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Anat Rec. 1978 Dec;192(4):467-79.

Ultrastructure of developing alveoli. I. The role of the interstitial fibroblast.


We examined the ultrastructural features of postnatal alveolar septal formation in rats from birth to 28 days of age. At birth, the rat lung consists of large saccules with thick walls and cellular interstitium. Interstitial cells have large oval nuclei with scant cytoplasm containing few organelles and scattered lipid droplets. These cells appear to be poorly differentiated mesenchymal cells not engaged in active protein synthesis or secretion. Between 5 and 15 days of age, saccule walls thin and many new alveolar septa form. Two types of interstitial fibroblasts are present: one which appears at the tips of newly formed septa has the characteristics of a myofibroblast and appears to be engaged in synthesis and secretion of elastin; the other fibroblast appears at the base of new septa, is filled with lipid and contains few other cytoplasmic organelles. After 15 days of age, alveolar walls become thinner, few new septa form and interstitial fibroblasts begin to resemble the dormant type of fibroblasts seen at birth. Thus, the process of postnatal alveolarization of lung parenchyma involves differentiation of the interstitial fibroblast and elastogenesis. The factors which control this process, the precise role of elastogenesis in alveolar septal formation, the origin and fate of the lipid filled fibroblast and the ultimate fate of the myofibroblast remain to be determined.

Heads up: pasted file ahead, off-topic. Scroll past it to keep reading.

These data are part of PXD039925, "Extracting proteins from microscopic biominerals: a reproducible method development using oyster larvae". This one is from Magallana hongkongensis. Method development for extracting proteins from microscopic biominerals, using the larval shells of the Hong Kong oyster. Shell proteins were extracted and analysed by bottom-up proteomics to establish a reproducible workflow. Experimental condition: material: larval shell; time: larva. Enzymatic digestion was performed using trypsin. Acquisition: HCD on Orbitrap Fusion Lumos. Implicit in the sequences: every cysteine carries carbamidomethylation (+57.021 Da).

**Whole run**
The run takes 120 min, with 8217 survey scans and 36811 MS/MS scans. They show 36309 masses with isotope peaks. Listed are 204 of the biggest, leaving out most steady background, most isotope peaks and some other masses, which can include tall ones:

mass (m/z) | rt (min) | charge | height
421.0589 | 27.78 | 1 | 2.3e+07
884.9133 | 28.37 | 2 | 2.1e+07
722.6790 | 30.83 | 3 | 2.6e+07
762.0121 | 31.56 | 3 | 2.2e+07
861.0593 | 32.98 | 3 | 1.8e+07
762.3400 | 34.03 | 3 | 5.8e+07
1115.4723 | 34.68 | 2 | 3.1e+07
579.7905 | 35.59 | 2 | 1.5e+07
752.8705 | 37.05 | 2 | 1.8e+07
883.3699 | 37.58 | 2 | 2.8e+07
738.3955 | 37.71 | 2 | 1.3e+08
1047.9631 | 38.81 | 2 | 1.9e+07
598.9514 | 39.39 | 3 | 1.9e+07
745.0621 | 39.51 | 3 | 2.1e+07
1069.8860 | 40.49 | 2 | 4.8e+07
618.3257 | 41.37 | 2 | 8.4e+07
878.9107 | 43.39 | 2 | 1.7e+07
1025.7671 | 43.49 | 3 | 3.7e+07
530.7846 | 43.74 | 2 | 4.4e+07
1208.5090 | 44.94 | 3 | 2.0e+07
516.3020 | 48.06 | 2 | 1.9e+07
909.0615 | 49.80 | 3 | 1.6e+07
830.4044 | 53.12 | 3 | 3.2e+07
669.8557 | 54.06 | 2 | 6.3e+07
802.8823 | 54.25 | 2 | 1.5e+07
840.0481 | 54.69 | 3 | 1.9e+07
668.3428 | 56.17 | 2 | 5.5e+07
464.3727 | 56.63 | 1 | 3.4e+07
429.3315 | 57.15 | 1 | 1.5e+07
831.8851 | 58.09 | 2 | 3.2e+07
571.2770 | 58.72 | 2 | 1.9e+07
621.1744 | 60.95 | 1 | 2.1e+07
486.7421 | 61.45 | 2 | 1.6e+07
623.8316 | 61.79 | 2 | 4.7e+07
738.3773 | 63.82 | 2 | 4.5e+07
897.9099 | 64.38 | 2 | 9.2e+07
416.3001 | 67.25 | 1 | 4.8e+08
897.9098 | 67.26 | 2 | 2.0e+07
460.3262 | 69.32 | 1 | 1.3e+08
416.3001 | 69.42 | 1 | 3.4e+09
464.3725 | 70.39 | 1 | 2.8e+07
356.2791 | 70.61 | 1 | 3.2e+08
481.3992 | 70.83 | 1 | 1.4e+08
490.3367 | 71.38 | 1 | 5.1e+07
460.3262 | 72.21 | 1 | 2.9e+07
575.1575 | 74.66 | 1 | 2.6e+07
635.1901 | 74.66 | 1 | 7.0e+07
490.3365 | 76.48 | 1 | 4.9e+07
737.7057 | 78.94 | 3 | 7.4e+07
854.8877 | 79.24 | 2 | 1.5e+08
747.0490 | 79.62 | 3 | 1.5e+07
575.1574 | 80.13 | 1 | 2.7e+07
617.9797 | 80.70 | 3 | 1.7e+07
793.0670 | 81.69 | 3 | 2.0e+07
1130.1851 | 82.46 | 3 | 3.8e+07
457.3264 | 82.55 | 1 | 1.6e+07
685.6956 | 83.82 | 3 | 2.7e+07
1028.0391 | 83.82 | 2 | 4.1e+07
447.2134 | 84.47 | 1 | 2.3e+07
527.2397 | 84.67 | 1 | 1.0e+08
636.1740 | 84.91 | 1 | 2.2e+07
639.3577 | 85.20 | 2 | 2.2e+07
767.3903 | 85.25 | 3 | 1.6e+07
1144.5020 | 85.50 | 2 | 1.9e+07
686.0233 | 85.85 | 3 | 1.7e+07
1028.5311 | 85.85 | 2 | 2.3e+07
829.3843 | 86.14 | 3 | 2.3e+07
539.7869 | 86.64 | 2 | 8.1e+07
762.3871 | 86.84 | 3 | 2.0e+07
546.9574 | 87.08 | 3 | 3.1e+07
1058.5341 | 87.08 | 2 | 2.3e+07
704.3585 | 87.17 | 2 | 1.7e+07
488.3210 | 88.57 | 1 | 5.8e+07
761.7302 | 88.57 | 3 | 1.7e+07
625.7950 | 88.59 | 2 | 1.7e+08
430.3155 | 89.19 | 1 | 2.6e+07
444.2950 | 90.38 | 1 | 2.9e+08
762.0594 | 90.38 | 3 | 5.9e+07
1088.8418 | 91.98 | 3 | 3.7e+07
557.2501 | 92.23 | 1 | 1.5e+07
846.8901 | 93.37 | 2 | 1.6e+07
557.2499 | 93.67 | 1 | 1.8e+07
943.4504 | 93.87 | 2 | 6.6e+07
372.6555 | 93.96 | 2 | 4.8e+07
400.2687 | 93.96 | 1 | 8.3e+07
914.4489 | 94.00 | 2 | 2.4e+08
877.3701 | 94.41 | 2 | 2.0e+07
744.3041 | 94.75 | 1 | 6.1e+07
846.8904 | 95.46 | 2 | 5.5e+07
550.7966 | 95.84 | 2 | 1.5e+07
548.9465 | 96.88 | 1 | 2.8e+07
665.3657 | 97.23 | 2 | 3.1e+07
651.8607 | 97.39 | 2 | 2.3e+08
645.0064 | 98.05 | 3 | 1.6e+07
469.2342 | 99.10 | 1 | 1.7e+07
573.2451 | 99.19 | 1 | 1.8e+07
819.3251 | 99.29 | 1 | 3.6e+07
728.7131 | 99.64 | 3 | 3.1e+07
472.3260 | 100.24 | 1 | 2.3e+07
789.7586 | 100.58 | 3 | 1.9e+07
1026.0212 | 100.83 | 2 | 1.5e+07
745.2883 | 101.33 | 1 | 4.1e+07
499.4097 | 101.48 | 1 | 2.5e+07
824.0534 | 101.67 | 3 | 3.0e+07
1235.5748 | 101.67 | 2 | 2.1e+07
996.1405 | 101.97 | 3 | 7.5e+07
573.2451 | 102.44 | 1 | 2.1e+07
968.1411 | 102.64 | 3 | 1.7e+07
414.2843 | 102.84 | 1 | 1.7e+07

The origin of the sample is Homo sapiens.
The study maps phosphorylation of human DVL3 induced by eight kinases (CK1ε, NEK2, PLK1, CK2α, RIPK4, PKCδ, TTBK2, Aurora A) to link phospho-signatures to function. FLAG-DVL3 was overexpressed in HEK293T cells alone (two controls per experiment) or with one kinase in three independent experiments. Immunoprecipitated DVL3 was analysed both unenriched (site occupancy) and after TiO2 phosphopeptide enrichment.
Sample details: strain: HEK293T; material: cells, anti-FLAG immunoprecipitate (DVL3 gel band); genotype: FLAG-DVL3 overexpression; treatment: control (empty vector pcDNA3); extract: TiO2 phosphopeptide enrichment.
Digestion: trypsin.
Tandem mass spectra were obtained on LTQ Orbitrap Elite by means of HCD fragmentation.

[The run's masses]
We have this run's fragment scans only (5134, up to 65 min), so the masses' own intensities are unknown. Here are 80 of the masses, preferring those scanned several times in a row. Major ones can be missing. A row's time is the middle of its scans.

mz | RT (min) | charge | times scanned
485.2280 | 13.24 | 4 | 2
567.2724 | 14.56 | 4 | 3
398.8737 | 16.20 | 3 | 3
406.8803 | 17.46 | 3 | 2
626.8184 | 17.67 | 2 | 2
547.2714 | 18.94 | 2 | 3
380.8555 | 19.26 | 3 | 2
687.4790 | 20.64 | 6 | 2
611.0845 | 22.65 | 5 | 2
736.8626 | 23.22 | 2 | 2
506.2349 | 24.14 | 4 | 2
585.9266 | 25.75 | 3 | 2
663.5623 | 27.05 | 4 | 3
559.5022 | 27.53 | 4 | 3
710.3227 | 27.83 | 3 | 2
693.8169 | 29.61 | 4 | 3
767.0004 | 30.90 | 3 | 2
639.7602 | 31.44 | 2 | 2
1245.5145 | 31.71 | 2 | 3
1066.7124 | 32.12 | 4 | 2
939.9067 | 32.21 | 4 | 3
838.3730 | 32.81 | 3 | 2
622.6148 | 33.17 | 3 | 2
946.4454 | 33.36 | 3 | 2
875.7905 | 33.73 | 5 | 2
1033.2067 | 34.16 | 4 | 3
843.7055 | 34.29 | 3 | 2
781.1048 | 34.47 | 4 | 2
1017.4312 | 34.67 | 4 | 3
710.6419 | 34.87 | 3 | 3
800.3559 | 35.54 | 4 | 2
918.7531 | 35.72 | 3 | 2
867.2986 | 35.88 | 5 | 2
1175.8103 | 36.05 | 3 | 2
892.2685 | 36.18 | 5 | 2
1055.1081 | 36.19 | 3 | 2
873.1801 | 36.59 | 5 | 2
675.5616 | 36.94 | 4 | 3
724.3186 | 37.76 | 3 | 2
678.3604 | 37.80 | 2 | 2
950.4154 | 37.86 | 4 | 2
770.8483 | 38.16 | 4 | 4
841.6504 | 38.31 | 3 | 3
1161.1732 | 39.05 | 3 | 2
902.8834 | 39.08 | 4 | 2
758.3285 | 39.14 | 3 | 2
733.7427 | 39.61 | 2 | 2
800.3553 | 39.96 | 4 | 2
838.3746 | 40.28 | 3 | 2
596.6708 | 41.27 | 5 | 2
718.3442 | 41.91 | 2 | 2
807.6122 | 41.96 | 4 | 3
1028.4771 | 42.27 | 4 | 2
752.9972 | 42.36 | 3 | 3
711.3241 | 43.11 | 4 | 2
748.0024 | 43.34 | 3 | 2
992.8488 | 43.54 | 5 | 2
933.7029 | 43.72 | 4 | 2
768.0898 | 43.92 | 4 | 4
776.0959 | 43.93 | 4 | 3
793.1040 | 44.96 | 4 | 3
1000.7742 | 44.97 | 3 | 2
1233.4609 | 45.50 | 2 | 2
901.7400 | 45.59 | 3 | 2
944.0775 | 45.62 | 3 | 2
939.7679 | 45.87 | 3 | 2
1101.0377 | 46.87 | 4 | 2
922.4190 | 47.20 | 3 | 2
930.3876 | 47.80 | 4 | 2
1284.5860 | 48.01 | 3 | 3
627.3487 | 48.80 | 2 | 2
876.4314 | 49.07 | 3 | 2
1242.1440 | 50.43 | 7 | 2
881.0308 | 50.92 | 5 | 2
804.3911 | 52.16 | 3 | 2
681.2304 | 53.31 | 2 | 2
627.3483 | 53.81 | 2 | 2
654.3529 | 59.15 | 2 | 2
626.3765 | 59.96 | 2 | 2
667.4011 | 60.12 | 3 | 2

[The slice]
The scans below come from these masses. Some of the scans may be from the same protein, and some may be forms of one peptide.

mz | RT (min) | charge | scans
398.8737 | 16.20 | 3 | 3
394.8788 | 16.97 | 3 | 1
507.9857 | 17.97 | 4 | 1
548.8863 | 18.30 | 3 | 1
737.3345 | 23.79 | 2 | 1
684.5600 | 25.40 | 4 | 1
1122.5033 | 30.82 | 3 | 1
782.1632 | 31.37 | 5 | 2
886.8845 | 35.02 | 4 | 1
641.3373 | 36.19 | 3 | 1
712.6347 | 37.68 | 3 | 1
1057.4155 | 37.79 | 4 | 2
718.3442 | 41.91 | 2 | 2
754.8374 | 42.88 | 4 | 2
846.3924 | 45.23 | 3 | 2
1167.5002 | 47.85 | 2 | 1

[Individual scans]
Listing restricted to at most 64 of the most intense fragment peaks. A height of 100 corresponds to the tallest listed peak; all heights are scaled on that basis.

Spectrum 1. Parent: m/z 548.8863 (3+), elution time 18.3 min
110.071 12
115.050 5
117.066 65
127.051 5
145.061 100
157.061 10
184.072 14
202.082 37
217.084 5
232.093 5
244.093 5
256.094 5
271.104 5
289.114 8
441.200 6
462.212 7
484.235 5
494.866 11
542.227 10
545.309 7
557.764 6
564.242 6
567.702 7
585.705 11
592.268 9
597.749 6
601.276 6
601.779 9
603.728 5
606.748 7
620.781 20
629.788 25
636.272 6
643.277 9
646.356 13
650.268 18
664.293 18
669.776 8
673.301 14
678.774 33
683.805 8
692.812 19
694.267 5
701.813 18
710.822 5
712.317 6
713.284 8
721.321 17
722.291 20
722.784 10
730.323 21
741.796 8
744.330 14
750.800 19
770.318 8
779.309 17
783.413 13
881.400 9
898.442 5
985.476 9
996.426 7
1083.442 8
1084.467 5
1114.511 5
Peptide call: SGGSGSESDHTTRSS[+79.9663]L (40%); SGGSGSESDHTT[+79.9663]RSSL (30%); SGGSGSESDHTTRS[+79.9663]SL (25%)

[Indexed for MEDLINE]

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